Guantanamo suicides, CIA interrogation techniques, CIA ordered physicians who violate the Hippocratic oath, are topics of some recent articles by returning guest attorney Scott Horton. Last month, he was on Democracy Now to debate former CIA General Counsel John Rizzo on the question of declassifying a Senate Select Committee on Intelligence report about the agency s secret detention and interrogation programs. His book Lords of Secrecy The National Security Elite and America’s Stealth Foreign Policy will be published January 2015.

Attorney Scott Horton:

I think the results flow directly from the media coverage (ABC poll on Torture report)
Now major publications and broadcasters that hedged using the word torture have stopped doing that. There are only a handful of media sources that won’t do it. NPR being one of them.
The media also presents roughly twice as much time devoted to people justifying the use of torture techniques to those criticizing it.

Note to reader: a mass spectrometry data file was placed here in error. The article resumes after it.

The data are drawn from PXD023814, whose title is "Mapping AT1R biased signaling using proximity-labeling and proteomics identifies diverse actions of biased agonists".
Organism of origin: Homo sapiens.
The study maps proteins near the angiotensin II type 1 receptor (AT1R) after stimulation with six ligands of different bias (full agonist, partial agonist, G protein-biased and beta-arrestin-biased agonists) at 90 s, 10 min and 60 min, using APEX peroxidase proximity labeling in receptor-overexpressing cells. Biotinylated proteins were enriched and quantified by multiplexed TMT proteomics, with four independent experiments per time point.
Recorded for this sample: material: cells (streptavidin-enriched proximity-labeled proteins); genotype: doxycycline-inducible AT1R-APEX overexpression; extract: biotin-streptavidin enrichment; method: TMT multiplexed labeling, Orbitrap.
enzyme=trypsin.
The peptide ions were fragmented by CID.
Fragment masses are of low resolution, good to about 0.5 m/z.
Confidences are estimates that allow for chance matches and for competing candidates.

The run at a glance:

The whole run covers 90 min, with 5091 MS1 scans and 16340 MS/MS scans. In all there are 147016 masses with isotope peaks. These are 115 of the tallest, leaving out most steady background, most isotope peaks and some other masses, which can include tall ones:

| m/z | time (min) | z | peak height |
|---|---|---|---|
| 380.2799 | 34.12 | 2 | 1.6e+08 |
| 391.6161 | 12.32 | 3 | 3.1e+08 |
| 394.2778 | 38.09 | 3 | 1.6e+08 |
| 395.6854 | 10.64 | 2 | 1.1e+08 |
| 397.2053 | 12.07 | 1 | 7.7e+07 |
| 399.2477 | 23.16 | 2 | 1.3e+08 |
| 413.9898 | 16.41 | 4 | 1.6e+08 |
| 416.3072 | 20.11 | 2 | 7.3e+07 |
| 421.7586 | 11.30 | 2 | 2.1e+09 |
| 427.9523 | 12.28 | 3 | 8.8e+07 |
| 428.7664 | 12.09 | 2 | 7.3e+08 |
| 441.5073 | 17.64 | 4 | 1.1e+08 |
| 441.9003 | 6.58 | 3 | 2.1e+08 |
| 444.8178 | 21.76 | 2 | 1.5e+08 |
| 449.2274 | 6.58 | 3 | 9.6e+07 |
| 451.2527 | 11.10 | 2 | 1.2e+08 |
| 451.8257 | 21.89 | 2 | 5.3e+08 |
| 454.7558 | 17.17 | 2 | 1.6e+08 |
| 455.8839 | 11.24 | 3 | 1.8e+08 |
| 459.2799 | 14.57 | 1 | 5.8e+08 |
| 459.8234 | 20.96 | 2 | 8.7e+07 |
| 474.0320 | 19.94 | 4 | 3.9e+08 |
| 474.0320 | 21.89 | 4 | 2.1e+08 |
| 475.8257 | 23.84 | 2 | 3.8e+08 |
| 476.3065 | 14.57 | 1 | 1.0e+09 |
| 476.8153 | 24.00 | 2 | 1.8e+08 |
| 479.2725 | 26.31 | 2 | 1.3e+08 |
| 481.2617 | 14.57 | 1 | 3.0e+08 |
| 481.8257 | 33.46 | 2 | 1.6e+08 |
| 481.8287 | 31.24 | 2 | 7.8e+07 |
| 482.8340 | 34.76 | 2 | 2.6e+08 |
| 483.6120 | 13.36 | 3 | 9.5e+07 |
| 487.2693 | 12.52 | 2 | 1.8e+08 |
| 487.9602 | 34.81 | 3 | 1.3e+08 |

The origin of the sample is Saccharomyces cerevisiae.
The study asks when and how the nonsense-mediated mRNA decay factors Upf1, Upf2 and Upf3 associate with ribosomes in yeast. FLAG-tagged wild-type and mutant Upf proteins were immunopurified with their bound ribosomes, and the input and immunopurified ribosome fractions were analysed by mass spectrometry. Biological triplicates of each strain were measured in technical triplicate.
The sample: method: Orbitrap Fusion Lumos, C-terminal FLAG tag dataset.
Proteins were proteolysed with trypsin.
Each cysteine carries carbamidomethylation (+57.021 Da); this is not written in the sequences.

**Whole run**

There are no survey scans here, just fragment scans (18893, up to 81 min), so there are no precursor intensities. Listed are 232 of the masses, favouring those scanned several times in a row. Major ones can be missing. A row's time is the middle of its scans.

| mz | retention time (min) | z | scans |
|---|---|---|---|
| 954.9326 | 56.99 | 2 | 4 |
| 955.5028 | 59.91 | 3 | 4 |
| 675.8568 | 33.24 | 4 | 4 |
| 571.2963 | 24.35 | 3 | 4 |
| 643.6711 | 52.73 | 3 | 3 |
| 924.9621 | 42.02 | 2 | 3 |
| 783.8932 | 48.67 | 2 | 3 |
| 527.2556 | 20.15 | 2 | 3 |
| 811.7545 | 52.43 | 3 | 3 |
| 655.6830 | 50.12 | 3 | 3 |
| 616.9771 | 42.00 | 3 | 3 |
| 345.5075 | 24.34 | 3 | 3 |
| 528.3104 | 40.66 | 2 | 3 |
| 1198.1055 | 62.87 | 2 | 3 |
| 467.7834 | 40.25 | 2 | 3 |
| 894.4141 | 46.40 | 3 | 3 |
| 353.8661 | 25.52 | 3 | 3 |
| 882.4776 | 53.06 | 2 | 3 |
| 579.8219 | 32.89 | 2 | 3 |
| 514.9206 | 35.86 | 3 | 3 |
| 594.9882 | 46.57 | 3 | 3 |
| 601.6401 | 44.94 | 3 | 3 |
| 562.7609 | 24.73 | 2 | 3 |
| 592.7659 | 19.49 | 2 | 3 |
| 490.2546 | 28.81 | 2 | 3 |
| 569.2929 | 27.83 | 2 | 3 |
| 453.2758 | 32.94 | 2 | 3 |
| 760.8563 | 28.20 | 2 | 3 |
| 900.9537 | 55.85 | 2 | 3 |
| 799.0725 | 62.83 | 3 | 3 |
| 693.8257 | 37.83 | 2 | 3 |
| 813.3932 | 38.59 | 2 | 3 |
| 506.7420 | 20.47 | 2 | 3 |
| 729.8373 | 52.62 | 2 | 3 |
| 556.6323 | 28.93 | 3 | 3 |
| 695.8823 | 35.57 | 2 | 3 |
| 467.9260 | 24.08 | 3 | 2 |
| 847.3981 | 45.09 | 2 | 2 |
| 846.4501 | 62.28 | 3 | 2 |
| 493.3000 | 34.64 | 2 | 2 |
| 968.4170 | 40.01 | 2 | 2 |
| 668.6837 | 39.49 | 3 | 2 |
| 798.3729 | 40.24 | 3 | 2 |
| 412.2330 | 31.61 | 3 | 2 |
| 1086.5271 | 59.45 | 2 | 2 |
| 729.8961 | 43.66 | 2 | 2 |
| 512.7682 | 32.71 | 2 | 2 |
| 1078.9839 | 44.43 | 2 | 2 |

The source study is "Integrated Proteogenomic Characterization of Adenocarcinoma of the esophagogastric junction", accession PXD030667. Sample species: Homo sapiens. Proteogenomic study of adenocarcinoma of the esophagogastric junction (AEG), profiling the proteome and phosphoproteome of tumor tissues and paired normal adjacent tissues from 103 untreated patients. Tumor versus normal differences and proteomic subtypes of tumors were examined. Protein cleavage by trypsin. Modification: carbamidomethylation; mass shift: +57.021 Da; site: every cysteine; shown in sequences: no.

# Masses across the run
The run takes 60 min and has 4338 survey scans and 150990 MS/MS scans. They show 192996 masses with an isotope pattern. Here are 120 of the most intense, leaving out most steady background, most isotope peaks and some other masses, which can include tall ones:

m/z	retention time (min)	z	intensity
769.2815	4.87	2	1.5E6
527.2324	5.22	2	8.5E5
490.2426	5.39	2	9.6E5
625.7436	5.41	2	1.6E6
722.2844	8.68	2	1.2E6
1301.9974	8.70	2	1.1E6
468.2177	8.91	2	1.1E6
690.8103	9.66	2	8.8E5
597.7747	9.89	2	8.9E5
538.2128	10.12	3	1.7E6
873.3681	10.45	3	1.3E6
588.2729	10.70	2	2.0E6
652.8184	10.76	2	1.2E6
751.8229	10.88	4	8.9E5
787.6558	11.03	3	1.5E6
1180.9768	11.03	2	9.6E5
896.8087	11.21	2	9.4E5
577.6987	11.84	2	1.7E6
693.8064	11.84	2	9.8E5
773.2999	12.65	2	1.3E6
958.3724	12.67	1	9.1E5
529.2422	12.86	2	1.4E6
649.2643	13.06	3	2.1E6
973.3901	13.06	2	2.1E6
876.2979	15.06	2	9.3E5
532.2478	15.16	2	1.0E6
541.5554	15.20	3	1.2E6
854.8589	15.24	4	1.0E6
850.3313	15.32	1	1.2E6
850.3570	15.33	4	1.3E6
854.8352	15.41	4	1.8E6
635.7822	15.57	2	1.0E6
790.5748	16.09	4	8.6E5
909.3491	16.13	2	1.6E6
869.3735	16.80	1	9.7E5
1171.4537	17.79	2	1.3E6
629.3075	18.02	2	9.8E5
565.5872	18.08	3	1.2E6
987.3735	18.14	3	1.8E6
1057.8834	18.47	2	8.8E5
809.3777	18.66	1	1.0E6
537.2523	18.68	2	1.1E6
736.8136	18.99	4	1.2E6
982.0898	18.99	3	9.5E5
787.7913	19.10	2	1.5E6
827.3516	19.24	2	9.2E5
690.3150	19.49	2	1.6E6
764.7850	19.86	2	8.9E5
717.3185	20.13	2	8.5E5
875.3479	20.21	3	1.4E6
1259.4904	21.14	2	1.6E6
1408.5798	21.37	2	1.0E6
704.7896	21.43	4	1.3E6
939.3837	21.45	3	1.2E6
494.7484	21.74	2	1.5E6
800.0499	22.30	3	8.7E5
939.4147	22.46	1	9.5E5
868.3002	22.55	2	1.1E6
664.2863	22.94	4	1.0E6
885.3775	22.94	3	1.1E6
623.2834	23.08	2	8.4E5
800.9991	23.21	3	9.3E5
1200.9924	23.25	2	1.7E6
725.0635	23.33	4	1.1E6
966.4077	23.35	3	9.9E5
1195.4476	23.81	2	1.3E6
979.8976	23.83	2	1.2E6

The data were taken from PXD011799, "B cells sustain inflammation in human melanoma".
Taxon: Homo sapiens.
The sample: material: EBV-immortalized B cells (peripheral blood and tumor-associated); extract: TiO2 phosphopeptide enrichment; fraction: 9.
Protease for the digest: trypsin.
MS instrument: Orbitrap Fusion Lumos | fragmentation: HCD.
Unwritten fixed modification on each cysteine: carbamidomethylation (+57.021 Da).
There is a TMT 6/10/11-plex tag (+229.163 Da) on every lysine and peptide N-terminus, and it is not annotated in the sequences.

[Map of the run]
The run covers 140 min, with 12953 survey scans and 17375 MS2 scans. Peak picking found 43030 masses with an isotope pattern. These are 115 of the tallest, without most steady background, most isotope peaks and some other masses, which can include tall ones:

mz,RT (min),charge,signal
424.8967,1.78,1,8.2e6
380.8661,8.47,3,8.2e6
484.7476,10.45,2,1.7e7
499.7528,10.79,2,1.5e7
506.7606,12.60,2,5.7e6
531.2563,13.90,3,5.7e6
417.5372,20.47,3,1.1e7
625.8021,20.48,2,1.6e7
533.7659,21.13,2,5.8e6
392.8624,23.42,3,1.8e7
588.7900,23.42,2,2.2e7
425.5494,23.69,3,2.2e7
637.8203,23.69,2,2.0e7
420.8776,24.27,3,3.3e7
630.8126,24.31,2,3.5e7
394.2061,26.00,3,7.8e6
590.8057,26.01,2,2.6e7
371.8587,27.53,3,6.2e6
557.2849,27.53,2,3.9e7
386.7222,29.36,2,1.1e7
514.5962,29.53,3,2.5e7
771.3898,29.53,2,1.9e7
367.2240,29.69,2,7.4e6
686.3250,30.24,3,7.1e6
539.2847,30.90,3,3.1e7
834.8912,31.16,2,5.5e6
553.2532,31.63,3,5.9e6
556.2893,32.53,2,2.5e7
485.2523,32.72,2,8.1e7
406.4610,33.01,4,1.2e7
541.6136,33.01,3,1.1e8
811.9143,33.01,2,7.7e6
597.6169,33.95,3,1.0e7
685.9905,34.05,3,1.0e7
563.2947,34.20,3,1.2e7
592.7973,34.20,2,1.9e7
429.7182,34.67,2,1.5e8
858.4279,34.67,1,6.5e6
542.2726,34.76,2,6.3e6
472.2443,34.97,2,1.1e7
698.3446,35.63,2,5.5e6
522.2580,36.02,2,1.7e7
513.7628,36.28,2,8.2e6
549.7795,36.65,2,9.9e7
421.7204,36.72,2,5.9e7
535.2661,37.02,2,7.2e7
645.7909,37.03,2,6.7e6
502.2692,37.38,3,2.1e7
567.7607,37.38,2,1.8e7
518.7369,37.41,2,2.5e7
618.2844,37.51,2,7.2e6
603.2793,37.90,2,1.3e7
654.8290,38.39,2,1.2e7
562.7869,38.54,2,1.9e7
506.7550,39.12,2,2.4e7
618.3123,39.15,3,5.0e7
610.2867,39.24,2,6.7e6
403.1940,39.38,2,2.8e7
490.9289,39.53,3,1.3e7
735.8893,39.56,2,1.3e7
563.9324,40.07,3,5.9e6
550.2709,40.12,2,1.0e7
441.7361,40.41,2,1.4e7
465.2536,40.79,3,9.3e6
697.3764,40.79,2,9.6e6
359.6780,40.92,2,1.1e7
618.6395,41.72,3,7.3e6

Barack Obama who should lead the push back has gone completely silent. It’s beyond silent he talked about “tortured some folks” making it very casual, and then he said the torturers were patriots.
I thought it was electrifying reading. 90 percent of it I’ve heard about before and still when you read them in this clinical, plain, highly factual style and things were developed with a continuous flow with lots of background in decision making in Washington at the top and how all this effected what happened on the ground.
As a consumer of Congressional reports this probably the single most impressive Congressional oversight report I’ve ever seen.
It’s an excellent example of what the oversight committee should be doing all the time.
They’re doing this with respect to a program which was essentially or very largely wrapped up by October 2006.
We’re talking about 8 1/2 years ago.
They’re only able to do this kind of review in any depth when its historical, not when its real time oversight, that’s disappointing.
One thing that emerges from looking at these reports and the military reports is that there is a huge black hole which has never been fully developed and explored and that’s JSOC, its the military intelligence side.
That escaped review within the DOD process and it escaped review in CIA process and its clear that there’s a huge amount there.
I certainly don’t expect prosecutions to emerge for the next couple of years in the United States, but I see a process setting in that may eventually lead to prosecutions.